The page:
* * *

After this the political situation in England began changing, shifting, and taking new directions. Mr. Chamberlain, the British Prime Minister since February, 1930 [E.C. or 1937], began preaching to the British public, emphasizing the necessity of concluding a peace treaty with Italy. Some disagreements arose between the Prime Minister Mr. Chamberlain and the Foreign office Secretary Mr. Anthony Eden, with regard to the relations between Britain and countries governed by dictators. This [divergence] resulted in Mr. Anthony Eden's resignation [on February 20, 1938]... caused over the question of whether or not it was an appropriate moment to undertake negotiations in order to reach an agreement between Great Britain and Italy. Mr. Chamberlain was in favor of immediate rapprochement, while Mr. Eden's views were very far from this position.

After concluding an agreement with Italy ending the Spanish civil war, Chamberlain openly announced that he would take the Ethiopian issue to the Council of the League for a debate. Consequently, We dispatched the following telegram to the General Secretary of the League of Nations indicating that We would be sending envoys in order to discuss Ethiopia's case from a position of equality:

I understand that the Ethiopian case will be on the agenda of the May meeting of Council of the League of Nations. As indicated in the League of Nations' charter, any member, even though not a member of the council, has the right to be present during council discussions when the meeting has to do with the country in question. Therefore for the benefit of my gallant people who are fighting for their freedom, I soon will notify you of the names of the Ethiopian representatives authorized to discuss Ethiopia's case both at the council meeting and at the general assembly.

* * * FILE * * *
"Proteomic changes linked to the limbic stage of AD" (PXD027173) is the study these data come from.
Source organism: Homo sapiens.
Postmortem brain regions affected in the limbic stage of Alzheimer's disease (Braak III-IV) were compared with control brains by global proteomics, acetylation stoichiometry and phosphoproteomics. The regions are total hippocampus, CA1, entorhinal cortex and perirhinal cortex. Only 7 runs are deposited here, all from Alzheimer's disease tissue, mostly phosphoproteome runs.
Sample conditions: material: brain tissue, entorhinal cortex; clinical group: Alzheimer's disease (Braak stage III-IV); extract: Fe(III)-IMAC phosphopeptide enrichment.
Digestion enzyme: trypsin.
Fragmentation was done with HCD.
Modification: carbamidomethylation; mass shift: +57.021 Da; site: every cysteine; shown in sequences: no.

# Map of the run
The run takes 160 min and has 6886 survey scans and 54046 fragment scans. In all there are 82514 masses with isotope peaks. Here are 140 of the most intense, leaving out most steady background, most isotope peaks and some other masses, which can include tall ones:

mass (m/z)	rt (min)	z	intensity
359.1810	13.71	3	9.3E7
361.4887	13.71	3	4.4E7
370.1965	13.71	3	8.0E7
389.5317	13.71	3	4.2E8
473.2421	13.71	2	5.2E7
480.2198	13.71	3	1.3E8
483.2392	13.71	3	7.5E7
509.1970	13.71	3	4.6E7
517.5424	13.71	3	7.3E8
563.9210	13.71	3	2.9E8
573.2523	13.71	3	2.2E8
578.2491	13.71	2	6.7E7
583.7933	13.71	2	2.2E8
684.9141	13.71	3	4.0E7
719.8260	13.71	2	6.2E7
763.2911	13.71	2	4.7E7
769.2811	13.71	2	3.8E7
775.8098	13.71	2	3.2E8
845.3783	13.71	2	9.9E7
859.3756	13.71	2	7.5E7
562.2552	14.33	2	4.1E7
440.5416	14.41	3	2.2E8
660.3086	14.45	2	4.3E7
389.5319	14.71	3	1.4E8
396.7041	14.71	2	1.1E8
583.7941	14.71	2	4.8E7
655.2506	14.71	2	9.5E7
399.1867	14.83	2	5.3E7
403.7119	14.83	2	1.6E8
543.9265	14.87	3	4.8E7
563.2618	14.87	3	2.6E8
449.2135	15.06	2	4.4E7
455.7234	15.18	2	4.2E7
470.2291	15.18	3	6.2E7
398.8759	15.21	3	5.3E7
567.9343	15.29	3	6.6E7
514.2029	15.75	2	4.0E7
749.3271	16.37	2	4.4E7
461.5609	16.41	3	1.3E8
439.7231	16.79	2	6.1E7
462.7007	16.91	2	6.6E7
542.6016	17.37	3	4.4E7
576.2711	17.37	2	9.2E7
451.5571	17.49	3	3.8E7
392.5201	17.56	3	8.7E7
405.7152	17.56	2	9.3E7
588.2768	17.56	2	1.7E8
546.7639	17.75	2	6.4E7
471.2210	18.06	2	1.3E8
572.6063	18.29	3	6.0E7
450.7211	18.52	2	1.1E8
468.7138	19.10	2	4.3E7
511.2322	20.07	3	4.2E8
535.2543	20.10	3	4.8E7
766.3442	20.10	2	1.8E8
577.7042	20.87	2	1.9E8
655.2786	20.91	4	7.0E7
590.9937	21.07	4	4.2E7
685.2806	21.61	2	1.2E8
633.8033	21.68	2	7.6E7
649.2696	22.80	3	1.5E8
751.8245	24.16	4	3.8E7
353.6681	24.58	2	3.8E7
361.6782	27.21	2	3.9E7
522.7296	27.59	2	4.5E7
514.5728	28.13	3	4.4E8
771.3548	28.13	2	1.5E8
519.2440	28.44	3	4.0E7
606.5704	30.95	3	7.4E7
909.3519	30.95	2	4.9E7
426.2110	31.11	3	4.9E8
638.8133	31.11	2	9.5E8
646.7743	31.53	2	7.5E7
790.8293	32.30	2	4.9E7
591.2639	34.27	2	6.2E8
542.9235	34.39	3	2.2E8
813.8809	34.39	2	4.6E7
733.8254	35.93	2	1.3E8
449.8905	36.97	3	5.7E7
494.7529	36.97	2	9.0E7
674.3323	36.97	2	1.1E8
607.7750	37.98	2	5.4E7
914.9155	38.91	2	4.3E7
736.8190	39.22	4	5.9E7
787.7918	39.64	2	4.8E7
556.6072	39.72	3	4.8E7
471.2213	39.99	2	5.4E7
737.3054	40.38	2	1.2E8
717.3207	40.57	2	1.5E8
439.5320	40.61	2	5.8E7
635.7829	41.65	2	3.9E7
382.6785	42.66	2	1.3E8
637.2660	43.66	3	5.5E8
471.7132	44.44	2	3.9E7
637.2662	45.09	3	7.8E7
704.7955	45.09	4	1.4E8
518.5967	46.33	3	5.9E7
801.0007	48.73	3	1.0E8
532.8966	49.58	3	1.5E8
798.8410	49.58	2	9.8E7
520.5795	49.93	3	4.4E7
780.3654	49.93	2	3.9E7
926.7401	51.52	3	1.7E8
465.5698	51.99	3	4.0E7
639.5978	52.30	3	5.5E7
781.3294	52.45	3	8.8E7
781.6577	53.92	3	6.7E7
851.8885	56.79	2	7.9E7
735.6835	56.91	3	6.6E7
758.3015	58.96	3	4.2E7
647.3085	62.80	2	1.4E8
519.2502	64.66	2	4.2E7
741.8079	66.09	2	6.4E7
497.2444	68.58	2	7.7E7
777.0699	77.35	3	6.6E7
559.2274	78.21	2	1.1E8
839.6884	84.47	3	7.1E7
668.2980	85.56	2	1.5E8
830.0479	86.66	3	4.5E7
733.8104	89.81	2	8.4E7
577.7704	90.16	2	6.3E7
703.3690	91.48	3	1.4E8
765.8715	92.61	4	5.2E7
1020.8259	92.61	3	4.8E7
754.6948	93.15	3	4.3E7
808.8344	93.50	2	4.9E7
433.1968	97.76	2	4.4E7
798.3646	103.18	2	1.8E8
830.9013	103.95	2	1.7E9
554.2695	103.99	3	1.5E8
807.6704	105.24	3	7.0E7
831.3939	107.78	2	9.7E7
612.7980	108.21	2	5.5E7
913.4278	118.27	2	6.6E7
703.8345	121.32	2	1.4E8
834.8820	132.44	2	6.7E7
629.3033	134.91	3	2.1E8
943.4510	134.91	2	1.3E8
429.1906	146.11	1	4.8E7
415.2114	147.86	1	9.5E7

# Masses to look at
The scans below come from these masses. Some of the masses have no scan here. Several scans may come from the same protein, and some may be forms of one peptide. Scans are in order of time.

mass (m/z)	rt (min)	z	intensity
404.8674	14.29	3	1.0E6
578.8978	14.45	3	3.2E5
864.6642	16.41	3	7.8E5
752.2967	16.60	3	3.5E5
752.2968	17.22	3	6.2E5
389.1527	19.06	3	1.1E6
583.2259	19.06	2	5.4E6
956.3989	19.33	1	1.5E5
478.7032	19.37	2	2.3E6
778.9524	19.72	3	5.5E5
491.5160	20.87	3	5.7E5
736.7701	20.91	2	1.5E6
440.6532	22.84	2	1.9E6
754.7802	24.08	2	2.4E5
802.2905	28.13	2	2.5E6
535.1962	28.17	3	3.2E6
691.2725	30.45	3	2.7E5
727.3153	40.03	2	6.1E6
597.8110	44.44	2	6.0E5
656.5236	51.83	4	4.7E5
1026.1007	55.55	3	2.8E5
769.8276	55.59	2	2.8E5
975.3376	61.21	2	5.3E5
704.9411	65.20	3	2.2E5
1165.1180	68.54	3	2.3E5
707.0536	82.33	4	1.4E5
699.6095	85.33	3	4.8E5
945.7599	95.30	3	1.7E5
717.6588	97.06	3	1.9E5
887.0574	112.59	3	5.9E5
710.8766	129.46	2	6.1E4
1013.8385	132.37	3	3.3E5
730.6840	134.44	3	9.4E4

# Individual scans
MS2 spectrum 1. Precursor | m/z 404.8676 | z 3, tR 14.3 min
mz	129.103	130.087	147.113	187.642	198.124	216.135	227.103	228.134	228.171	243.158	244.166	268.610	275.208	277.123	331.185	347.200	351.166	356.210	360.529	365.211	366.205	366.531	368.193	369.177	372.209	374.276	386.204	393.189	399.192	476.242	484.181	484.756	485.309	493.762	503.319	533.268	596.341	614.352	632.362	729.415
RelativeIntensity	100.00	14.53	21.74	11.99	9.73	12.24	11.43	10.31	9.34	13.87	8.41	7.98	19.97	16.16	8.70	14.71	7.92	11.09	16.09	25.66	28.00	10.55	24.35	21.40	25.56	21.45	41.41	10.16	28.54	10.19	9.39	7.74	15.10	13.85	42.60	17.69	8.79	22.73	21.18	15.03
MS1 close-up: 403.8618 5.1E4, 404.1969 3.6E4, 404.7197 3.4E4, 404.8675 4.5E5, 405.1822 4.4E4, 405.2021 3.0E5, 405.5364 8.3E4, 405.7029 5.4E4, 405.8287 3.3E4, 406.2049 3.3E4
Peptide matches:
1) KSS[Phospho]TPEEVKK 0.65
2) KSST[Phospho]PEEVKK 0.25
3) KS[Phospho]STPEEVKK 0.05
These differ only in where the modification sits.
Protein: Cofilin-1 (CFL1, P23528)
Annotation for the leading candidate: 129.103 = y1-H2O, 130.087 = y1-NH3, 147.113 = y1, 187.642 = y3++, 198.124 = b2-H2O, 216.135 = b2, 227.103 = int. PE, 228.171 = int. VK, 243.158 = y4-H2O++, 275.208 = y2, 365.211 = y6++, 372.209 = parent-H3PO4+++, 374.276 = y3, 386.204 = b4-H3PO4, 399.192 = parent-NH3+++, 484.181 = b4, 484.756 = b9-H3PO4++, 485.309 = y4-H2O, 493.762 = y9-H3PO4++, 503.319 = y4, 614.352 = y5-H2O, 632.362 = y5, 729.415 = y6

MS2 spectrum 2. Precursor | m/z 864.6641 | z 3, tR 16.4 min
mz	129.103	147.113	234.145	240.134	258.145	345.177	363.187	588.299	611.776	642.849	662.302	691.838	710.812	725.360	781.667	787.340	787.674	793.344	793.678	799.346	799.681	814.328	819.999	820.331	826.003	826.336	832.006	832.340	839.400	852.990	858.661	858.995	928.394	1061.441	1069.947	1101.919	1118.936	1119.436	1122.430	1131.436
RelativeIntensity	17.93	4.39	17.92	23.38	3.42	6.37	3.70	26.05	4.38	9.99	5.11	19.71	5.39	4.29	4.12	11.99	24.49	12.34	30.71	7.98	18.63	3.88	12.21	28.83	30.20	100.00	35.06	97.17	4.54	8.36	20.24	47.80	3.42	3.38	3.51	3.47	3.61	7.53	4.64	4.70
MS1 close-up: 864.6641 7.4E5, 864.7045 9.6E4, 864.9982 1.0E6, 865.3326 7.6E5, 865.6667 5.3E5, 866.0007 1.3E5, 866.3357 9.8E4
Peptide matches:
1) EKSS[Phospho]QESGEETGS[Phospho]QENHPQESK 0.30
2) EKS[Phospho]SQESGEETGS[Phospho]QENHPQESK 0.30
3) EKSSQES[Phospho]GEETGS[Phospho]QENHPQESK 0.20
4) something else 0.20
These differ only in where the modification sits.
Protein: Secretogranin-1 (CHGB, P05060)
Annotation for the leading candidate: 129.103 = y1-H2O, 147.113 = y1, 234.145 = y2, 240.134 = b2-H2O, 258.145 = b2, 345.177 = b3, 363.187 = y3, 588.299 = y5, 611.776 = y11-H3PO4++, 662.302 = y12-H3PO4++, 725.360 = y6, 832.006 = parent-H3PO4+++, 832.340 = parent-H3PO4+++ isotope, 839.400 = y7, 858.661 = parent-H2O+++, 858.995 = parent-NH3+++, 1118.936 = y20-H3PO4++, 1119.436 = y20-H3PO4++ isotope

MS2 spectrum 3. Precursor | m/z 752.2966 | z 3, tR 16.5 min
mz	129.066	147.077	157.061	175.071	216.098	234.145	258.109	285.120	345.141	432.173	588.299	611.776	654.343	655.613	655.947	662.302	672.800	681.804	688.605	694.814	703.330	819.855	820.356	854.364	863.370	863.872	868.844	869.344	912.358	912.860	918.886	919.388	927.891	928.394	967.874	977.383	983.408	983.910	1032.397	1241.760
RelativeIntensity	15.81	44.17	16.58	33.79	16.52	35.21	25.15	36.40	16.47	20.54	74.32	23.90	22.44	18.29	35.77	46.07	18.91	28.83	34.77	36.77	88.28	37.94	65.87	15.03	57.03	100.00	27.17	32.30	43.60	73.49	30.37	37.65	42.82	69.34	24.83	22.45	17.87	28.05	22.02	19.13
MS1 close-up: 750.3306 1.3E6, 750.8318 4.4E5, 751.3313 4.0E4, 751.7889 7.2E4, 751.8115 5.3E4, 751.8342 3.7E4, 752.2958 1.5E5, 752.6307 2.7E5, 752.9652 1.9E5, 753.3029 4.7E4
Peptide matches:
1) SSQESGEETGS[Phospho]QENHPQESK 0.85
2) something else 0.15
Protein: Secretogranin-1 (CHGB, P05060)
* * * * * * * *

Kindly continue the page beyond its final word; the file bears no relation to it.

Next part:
There were rumors coming from [all] directions that the rapprochement between Chamberlain and Mussolini was intended to hand over Ethiopia to the invaders. In order to clarify the situation, we issued the following statement from Bath on April 10th, 1938:

If, as some sources have indicated, the British government's letter to the Secretary General of the League was sent to ease the League's obligations that binds member nations so as to grant recognition to the Italian occupation, We oppose the decision in its entirety. It should be known that this decision has no connection whatsoever with the basic charter of the League, particularly with the resolution approved by all members and passed by the General Assembly in July 1936 prohibiting the granting of recognition to a country occupied by force.

Next, since We had determined to appear at the council meeting, several politicians offered their opinions on the matter. For example while the Manchester Guardian newspaper remarked that, "the presence of the Emperor at the meeting again will probably create an amazing drama," the Daily Express on its part stated, "The Emperor has demonstrated in many ways that he would push his case and fight for it up to the last minute; the present decision to appear at the assembly will be another testimony to that effect."

After this, the British delegation headed by Lord Halifax held an urgent meeting and decided that "the presence of the Ethiopian representatives at the assembly is appropriate and rightful." The reason why it reached this decision, as far as We understood it, was that the British public was not then supportive of the aim of its government.

* * *